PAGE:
- Both, the towing motor vehicle and the trailer in isolation are considered to meet all the Comjpulsory standards and Road Traffic Regulations. However, when coupled together, Reg 151 can in many cases not be met for above mentioned reasons.
- All stakeholders place the onus for compliance for the vehicle combination on the end user, who is ill equipped to be fully versed with all regulations.
- Motor vehicle manufacturers often promote their high towing capacities with the full knowledge that the legal limits might be much lower
- Trailer manufacturers are in some cases ill informed about this regulation and confirm the legality of towing a trailer in excess of the mass limits.
- This happened in two cases to me where I was confirmed by e-message that I can tow a 3500 kg trailer with overrun brakes legally with my virtual LDV, having a tare of 1830 kg, saying "they (the trailer builder) do it all the time".
- Trailer rental companies do in some cases provide category O1 trailers with a GVM of 600 or 650 kg, but by far the majority thereof is plated for GVM as 750 kg. It is usually the renter's choice what trailer he wishes to rent.
- In all cases where I visited rental companies to enquire about renting a trailer did I have a free choice of the size of trailer and neither the assistant nor the documentation for the rental contract made any reference to legal limits. They are aware of the tare/GVM limits but consider them valid for the actual weight only.
- The trailers observed by me all have an identical GVM and V rating stamped on the data plate.
- Law enforcement appears to have compliance to Reg 151 not as priority.
- I have witnessed in numerous cases where motor vehicle - trailer combinations were waved through at safety road-blocks where the combination clearly appeared to be over the mass limits.
- Motorists downsize their type of motor vehicles for their own reason and unknowingly use their existing trailer with a too high GVM or V rating, which may have been balanced with their previous motor vehicle.
- Some motoring magazines and forum groups do a splendid job in creating awareness for the limitations of Reg 151. But is it enough or is it deliberately ignored at all levels?
- Could the introduction of a tolerance limit, allowing compliance over a limited spread , be helpful? It could certainly assist the "lighter" trailer category, braked and unbraked, because in many cases the limit might not be exceeded by more than a few percent. It is certainly impractical, if not impossible to re-plate a rental trailer to match the criteria for all the different towing vehicle. Similarly, if a motorist acquires a new vehicle with a slightly different tare, is it really necessary to re-plate such a trailer for a few kgs if it matched the previous vehicle?
- Do we know why an arbitrary limit for the GVM to tare relationship has been set? Would a series of scientific tests to evaluate the effect of a higher trailer GVM be of any help?
- Are service brake systems available for these types of trailers, which comply in all respect with the Compulsory Vehicle Specifications? Or do we ask for a brake system which is at this stage not commercially available?
- A 3500 kg trailer has a rightful place in the construction industry for mobile machinery or for other purposes when towed by at least an adequate category M2/N2 vehicle. (E.g. luggage trailers for buses mobile display units etc.)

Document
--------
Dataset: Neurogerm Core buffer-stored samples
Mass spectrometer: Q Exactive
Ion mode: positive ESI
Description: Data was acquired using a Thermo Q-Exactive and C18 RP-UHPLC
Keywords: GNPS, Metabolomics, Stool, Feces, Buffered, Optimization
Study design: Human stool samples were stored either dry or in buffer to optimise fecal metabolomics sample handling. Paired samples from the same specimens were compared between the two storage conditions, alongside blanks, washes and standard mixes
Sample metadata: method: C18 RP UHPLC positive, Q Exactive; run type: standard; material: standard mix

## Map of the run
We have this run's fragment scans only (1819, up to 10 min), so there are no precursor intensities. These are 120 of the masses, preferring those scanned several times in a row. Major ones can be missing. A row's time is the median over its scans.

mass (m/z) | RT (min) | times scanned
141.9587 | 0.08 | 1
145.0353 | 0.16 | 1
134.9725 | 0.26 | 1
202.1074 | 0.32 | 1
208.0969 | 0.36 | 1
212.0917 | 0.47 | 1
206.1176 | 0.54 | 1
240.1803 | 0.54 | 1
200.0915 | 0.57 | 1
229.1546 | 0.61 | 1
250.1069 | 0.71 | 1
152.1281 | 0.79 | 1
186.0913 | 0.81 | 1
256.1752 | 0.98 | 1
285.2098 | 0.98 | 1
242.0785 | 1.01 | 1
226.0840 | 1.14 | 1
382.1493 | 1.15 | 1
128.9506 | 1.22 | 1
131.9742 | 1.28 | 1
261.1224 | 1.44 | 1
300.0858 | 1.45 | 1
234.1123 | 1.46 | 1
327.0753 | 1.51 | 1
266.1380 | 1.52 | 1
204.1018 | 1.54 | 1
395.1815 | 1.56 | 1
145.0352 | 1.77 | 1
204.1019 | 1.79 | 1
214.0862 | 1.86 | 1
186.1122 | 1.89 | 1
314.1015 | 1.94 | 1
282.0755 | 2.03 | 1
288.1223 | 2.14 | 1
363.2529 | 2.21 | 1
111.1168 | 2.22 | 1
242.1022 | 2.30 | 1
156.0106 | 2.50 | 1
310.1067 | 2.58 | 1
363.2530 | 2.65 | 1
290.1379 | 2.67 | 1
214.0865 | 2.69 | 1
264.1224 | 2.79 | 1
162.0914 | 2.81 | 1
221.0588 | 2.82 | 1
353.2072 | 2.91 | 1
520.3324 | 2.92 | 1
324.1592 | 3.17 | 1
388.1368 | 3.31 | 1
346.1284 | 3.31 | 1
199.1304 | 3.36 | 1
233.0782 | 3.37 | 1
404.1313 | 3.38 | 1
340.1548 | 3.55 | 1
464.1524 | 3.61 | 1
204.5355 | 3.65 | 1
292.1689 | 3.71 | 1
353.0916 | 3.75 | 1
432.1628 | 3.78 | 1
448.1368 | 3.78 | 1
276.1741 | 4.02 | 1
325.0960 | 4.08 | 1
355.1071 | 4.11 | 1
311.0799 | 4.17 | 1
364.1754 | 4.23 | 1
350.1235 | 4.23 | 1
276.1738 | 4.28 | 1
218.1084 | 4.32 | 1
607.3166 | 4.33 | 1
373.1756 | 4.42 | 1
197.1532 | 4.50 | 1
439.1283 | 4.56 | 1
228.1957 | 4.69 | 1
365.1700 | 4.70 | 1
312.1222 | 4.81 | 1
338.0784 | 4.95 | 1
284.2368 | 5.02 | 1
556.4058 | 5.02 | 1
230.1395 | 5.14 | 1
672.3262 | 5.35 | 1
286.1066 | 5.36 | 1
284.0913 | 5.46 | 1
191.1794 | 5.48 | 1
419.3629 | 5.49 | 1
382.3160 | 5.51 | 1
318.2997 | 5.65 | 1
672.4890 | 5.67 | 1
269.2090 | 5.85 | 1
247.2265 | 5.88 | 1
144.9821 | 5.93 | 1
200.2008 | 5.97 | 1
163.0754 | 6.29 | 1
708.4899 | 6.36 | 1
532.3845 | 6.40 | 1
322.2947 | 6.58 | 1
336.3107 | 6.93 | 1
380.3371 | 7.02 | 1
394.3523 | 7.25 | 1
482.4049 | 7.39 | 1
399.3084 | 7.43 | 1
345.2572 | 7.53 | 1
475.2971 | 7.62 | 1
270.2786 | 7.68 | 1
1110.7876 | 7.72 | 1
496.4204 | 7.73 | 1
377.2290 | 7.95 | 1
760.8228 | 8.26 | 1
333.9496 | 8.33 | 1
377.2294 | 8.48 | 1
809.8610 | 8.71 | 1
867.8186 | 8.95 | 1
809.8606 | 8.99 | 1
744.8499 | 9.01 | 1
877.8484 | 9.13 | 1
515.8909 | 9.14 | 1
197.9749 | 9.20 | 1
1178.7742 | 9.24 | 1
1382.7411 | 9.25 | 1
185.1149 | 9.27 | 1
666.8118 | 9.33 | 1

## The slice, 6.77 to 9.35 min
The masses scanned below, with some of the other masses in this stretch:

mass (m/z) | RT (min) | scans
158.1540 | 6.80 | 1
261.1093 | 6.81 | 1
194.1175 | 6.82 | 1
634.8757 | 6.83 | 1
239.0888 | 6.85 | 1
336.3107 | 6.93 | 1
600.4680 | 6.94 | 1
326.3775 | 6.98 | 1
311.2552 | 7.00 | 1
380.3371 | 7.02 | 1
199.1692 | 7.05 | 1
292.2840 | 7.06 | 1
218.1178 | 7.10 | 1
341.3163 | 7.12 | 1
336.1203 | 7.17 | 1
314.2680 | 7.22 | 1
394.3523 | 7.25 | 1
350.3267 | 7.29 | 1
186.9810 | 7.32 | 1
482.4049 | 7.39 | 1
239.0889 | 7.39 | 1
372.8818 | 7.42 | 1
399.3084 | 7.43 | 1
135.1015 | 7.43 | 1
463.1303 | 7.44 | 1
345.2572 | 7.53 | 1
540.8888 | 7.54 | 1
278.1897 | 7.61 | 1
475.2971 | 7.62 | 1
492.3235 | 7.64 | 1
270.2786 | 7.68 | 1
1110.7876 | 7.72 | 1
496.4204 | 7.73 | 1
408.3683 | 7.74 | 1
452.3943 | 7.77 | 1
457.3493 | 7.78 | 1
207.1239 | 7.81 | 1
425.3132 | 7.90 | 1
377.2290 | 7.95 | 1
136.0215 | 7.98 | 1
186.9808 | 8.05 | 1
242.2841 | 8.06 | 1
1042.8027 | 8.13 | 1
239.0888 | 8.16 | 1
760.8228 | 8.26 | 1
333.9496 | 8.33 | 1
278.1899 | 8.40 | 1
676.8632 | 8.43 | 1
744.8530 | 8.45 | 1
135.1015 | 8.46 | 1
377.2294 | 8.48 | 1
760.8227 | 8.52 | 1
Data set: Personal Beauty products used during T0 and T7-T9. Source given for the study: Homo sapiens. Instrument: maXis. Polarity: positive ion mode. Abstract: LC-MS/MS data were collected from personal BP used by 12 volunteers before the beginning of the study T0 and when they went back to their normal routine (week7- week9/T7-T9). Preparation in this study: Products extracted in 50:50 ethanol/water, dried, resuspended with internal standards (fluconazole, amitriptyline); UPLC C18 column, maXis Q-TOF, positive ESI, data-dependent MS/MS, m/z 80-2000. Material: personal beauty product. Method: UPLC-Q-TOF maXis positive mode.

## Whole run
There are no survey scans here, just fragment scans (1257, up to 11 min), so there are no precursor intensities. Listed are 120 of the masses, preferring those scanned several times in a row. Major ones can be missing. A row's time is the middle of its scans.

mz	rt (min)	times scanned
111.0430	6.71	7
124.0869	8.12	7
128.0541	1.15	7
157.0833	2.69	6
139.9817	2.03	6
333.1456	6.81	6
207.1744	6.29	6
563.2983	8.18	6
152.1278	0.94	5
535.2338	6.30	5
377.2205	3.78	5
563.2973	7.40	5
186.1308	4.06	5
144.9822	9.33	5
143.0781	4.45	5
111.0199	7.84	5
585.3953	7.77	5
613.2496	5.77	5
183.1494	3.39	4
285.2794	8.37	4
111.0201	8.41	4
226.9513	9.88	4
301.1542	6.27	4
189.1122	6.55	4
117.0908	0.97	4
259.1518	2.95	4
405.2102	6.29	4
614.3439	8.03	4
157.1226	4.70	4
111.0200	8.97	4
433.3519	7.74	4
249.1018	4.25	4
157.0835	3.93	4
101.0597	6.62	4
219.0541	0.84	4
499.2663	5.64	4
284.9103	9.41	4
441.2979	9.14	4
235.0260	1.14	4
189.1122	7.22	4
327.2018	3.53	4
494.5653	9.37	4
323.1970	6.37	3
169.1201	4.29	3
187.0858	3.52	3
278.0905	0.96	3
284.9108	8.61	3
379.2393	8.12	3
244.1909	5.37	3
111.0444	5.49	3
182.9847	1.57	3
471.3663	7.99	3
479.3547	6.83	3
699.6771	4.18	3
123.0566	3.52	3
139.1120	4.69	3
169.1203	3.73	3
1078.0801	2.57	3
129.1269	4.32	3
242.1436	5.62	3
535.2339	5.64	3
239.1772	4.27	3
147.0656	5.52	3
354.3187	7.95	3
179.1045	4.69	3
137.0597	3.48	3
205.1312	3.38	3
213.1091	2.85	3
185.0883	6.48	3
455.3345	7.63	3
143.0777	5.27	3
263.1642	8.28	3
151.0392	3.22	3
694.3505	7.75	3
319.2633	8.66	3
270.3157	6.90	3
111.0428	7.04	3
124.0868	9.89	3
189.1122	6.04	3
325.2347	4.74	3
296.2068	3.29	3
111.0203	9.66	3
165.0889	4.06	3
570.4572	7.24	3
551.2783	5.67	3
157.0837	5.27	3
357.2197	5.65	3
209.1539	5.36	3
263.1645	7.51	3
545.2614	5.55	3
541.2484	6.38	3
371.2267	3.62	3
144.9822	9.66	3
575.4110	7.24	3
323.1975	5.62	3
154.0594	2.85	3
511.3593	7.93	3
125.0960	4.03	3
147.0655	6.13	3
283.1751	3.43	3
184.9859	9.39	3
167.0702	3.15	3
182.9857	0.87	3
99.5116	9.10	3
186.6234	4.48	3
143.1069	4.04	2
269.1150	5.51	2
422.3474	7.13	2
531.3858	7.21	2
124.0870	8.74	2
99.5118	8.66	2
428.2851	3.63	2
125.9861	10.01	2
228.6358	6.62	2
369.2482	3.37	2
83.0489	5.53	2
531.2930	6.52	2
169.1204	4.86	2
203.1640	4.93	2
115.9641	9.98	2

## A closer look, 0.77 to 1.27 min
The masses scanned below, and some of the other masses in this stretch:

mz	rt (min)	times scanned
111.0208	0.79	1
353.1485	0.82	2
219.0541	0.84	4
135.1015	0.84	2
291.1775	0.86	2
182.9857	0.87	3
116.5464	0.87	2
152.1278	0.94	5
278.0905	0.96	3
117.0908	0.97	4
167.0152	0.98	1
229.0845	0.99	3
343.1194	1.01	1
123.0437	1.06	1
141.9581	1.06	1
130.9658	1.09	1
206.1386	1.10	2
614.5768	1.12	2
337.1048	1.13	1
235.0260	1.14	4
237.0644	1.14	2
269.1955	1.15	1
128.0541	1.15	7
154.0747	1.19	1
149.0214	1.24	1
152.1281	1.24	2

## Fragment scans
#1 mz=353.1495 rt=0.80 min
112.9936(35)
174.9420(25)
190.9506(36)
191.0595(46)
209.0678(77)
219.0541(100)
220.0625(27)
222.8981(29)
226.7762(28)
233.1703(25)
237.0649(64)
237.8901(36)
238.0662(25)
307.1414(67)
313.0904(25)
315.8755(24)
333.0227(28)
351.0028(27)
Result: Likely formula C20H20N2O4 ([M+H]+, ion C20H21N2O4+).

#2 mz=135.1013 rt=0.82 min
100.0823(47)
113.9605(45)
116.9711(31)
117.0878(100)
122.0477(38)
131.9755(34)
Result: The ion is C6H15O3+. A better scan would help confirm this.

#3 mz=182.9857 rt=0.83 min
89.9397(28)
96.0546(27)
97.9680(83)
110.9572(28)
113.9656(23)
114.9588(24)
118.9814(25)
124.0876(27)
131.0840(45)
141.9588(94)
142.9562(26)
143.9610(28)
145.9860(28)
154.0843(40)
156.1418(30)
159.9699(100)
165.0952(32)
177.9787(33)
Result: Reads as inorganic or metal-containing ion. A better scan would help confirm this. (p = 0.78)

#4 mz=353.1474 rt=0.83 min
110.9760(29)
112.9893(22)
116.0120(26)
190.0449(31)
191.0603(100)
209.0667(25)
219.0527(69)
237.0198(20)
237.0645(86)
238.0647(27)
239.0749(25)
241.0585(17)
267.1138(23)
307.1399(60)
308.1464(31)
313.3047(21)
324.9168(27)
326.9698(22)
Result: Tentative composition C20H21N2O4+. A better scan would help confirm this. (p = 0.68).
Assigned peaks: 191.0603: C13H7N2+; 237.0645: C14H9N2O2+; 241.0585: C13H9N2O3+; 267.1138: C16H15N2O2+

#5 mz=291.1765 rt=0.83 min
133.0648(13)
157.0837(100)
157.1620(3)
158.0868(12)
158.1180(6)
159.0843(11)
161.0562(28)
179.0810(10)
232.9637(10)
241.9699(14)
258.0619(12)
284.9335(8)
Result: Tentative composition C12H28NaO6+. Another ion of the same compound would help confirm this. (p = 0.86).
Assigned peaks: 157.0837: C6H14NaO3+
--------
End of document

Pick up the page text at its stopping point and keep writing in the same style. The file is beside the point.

151. Brakes on trailers
(1) Subject to the provisions of subregulation (4) no person shall operate on a public road a trailer, if—
(a) the gross vehicle mass of such trailer does not exceed 750 kilograms and the gross vehicle mass—
(i) does not exceed half the tare of the drawing vehicle, unless such trailer is equipped with a parking brake or other device to keep such trailer stationary;
(ii) exceeds half the tare of the drawing vehicle but does not ex-ceed such tare, unless such trailer is equipped with a parking brake and either a service brake or an overrun brake; or
(iii) exceeds the tare of the drawing vehicle, unless such trailer is equipped with a parking brake and a service brake;
(b) the gross vehicle mass of such trailer exceeds 750 kilograms but does not exceed 3 500 kilograms and the gross vehicle mass—
(i) does not exceed the tare of the drawing vehicle, unless such trailer is equipped with a parking brake and either an overrun brake or a service brake; or
(ii) exceeds the tare of the drawing vehicle, unless the trailer is equipped with a parking brake and a service brake;
(c) the gross vehicle mass of the trailer exceeds 3 500 kilograms, unless such trailer is equipped with a parking brake and a service brake, and where more than one trailer is drawn by a drawing vehicle, the foregoing requirements shall apply in respect of each such trailer, and in such event the gross vehicle mass shall be construed as the total of the gross vehicle mass of all trailers so drawn.
[Sub-reg. (1) substituted by r. 42, GNR.1341 w.e.f. 25 September 2003.]
(2) The service brake of a trailer shall be capable of being operated by the driver of the drawing vehicle while such trailer and drawing vehicle are in motion.
(3) If the service or overrun brake of a trailer is capable of being used as a parking brake, a separate parking brake need not be fitted to such trailer.
(4) Notwithstanding subregulation (1) (c), if a trailer referred to in that subregulation is drawn by a tractor and such tractor is not designed for or capable of operation at a speed exceeding 40 kilometres per hour on a reasonably level road, such trailer may be equipped with an overrun brake in lieu of a service brake.